Salvadoran Mining Struggles are Pertinent to Wisconsin

Salvadoran Mining Struggles are Pertinent to Wisconsin

by A. David Dahmer,

April 25, 2012

Jan Morrill, of the National Roundtable Against Metallic Mining, is on a national tour talking about important mining issues.

The recent mining controversy in northern Wisconsin was far more complex than people would have you believe, says Jan Morrill as she stopped in Madison as part of a national tour she was embarking on. Morrill, who works for the National Roundtable Against Metallic Mining, is actively working to build international alliances on the issue of mining.

Morrill spoke from her own extensive experience on building U.S.-El Salvador ties in a talk called “Globalizing Mining Resistance” April 11 at Helen C. White Hall on the University of Wisconsin-Madison campus.

Morrill has been directly working with communities resisting mining in El Salvador for four years and is currently the representative of the International Allies against Metallic Mining in El Salvador, a coalition of organizations in the U.S. and Canada working to support the struggles of Salvadoran communities for sovereignty over their natural resources.  In her work, she coordinates closely with the National Roundtable against Metallic Mining, national organizations in El Salvador, and the communities that have been and would be directly affected by gold mining. 

“I've been talking about patterns in the international mining industry and how what happened here in Wisconsin is not unique to here,” she tells The Madison Times in an interview at Ground Zero Coffee shop. “That's what has been happening in El Salvador, Honduras, Guatemala, and South America, the Philippines.”

Mining companies have come to communities in El Salvador, and now in Wisconsin, touting jobs and "environmentally safe mining" which uses, they claim, new technology and new techniques. But what they say is very different from what Morrill says she has seen firsthand.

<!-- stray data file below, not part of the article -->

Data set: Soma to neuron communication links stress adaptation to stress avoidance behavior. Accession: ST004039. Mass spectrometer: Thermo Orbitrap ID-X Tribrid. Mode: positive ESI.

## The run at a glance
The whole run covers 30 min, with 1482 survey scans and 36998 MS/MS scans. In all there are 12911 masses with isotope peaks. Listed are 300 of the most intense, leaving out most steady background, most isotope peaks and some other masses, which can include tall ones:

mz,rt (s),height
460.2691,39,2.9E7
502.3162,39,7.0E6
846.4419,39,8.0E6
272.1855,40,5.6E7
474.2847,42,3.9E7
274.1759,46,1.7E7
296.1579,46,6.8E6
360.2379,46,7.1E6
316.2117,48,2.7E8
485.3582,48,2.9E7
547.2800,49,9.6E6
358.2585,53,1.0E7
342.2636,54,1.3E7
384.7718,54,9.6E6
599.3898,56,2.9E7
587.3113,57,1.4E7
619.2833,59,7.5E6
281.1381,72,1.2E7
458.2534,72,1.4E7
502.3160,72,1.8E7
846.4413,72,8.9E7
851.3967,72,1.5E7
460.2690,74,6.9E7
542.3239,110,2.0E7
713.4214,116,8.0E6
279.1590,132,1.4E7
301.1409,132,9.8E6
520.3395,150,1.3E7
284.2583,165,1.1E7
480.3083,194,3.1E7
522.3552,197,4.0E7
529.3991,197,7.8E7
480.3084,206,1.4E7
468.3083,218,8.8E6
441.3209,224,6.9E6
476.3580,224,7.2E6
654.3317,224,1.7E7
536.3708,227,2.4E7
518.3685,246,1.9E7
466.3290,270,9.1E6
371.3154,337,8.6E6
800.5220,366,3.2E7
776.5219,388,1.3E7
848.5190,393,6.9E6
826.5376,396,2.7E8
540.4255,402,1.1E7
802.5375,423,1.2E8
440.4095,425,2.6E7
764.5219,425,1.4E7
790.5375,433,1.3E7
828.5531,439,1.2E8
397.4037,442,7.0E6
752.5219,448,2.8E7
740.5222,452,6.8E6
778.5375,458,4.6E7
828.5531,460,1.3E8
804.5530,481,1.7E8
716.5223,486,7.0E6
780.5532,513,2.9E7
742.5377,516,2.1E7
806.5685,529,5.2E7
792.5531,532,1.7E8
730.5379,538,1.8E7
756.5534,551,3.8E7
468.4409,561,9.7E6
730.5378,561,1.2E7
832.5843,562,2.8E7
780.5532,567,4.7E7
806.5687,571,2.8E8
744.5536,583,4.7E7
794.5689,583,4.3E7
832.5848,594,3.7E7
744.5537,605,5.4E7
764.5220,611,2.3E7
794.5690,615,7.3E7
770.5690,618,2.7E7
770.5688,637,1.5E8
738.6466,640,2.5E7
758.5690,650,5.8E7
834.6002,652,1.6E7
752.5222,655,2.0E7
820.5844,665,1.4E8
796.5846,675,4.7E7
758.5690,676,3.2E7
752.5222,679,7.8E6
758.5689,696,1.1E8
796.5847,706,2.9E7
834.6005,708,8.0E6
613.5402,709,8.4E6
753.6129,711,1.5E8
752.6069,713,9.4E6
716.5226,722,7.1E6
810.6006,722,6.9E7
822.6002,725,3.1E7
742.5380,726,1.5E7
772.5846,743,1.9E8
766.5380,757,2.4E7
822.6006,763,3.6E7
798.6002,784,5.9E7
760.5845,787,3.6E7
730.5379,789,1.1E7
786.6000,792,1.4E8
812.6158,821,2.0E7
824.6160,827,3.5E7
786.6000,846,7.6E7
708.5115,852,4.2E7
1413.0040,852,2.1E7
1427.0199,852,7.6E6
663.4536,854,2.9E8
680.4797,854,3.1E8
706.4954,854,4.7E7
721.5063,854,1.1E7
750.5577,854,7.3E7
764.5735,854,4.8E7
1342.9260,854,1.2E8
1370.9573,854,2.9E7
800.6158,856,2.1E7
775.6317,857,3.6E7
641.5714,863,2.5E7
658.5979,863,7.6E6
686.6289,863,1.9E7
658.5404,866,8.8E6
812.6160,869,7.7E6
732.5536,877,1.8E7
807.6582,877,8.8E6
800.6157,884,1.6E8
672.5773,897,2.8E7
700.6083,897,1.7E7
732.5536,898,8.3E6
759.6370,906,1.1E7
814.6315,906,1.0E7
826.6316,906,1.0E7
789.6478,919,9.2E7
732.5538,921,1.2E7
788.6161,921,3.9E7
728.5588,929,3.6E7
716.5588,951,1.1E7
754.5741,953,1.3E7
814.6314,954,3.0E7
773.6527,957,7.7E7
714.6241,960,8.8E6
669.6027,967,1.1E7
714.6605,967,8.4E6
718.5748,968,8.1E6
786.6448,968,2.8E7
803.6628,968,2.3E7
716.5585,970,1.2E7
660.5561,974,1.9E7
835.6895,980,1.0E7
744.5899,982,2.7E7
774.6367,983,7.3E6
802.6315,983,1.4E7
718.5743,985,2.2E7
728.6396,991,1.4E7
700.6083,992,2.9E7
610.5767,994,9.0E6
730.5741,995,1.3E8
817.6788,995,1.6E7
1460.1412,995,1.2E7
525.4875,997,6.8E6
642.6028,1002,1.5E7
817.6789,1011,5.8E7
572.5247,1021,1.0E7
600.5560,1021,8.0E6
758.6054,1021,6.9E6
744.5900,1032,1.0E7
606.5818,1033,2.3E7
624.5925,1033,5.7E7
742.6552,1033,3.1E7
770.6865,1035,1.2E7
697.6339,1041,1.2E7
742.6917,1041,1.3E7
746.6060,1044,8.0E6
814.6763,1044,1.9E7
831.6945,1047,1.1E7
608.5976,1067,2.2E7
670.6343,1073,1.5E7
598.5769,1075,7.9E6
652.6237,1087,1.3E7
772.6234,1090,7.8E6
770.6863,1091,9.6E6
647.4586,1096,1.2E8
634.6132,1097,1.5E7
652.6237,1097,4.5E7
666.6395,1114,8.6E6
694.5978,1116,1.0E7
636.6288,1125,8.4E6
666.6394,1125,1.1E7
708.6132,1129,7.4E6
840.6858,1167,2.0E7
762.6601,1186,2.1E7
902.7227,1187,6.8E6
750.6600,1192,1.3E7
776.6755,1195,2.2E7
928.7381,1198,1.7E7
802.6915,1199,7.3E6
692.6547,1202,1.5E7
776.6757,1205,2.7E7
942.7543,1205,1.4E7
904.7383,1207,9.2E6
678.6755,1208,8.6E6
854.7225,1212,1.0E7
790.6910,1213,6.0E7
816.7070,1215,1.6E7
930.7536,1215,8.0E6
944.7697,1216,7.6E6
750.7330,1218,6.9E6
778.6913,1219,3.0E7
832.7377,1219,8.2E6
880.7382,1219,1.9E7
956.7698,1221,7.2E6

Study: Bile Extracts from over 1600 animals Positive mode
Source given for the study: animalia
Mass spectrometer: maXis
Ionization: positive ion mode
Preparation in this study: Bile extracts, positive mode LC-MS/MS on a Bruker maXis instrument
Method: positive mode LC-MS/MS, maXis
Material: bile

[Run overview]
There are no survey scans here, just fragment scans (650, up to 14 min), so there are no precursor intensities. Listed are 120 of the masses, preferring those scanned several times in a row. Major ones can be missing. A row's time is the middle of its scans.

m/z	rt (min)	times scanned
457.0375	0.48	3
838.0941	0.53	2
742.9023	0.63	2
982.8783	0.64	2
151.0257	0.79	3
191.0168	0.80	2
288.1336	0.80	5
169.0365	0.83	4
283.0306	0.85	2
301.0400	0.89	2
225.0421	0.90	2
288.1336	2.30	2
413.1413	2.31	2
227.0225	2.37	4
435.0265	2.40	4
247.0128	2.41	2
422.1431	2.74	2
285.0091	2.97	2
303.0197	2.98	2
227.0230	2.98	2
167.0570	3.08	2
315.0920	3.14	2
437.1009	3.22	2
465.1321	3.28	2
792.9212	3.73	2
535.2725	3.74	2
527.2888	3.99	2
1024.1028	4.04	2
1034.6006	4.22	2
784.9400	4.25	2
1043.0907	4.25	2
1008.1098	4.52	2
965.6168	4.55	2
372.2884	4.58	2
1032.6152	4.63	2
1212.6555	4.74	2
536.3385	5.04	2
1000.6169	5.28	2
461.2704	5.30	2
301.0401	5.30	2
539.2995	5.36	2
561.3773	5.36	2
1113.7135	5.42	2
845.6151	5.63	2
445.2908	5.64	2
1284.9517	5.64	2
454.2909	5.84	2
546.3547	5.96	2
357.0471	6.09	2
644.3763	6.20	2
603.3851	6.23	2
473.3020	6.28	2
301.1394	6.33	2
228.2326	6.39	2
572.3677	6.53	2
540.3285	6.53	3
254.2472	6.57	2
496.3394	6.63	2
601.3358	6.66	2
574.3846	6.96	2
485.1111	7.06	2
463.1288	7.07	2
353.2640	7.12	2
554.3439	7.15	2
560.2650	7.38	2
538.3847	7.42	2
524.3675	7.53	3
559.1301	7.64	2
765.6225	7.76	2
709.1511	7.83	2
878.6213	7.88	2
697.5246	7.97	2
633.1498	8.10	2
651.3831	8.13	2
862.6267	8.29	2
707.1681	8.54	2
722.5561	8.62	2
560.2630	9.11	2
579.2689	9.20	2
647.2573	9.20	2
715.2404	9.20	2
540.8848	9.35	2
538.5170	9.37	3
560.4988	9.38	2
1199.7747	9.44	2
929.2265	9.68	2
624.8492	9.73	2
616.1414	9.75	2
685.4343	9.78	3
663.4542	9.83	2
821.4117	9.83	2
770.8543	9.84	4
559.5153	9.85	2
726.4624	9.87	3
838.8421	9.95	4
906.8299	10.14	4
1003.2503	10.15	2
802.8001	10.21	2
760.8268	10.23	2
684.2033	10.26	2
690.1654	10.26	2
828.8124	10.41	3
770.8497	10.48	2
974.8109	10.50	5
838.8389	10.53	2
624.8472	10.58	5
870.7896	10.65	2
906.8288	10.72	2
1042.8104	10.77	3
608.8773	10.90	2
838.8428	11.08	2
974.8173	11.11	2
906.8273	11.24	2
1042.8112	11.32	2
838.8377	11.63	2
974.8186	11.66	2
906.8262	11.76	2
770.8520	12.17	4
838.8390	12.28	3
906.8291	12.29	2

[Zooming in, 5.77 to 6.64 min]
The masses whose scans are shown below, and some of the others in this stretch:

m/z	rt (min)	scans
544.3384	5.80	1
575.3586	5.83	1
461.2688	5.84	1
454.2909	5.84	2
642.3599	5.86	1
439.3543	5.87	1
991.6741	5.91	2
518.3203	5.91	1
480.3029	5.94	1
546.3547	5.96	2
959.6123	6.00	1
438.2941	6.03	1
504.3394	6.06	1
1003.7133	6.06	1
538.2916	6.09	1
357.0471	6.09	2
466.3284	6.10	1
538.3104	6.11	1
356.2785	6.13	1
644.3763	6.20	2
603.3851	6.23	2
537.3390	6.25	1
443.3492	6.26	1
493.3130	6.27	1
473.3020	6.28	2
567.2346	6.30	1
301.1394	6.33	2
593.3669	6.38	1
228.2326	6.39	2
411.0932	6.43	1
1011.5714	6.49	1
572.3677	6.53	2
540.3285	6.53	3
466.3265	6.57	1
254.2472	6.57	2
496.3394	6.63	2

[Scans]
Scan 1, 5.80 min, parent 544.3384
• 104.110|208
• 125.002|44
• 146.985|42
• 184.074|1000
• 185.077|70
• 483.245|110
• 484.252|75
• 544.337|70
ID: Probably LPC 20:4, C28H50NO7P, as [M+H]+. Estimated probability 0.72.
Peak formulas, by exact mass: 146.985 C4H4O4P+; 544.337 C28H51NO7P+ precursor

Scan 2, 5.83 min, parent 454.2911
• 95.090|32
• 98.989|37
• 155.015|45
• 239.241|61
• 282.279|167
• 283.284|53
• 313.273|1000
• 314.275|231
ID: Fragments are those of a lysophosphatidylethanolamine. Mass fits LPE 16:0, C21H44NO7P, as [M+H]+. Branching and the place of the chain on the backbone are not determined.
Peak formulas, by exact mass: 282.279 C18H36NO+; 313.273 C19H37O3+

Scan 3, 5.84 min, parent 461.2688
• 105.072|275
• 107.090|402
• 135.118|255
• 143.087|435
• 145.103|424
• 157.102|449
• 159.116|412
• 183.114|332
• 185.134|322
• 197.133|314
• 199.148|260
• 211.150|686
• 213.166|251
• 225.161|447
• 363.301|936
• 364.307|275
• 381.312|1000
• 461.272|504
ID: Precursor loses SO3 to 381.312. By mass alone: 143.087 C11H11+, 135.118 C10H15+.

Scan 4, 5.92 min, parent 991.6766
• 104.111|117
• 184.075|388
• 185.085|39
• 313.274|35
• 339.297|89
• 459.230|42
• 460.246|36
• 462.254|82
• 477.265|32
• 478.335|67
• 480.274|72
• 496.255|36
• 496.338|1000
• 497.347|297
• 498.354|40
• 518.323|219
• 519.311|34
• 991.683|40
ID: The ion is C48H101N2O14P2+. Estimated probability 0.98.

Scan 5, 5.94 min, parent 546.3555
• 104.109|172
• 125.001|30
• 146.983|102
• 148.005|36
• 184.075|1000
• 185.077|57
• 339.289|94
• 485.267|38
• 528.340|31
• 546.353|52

Read the rest of the article here….


While There is a Slight Increase in Water Quality, the Situation is still Critical

While There is a Slight Increase in Water Quality, the Situation is still Critical

River Water Quality Improves, says MARN

The water classified as “good” in rivers increased 2 per cent, to 12 percent in 2011. 

By Gloria Morán

Diario Contra Punto

San Salvador- With its report “River Quality in El Salvador, 2011” the Ministry of the Environment and Natural Resources (MARN) revealed that the water in Salvadoran rivers showed a tendency of improved water quality.

The studies were carried out between April and June of 2011, and the MARN took 123 samples from 55 rivers, including the Paz River, the Grande River in Sonsonate, the Bahia River in Jiquilisco, the Grande River in San Miguel, as well as others.

The information collected showed that none of the rivers had “excellent” water quality, that 12 percent had “good” quality, which shows an increase from 10 percent in 2010; that 50 percent had “average” quality; that 31 percent had “poor” quality, and 7 percent had “terrible” quality.  One of the major findings is that according to the study the Lempa Rivera improved in water quality in the Northern regions of the country.  The improved water quality has provided the conditions for the more aquatic life.

The head of the MARN, Herman Rosa Chazez, said that improved water quality can be attributed to the work done by the ministry in sewer and other waste treatment; for example collecting tires, compost sites, and sewer treatment, among others.

Domestic water is the most contaminated

However, he empathized that while it is true that there has been an increase in the river water considered “good,” that is not enough and he affirmed that the Government will invest more resources in treating sewer water. 

According to Celia Mena, hydrologist with the MARN, this investment is necessary because the water coming from domestic use is the most contaminating to rivers. 

“This type of pollution can be seen by the presence of high concentrations of Coli form fecal bacteria in the water.  During the study, there were concentrations of 3,500,00 bacteria/100 mL found,” says the MARN report.  Celina affirmed that “the water quality of the majority of rivers is deficient for conventional potable water standards,” referring to the fact that only 17 percent of river water can be made drinkable by taking steps like adding bleach, boiling or filtering water. “The quality of river water is improving,” said Rosa Chavez, when he compared the results with those in 2009 where none of water could be classified as “good”.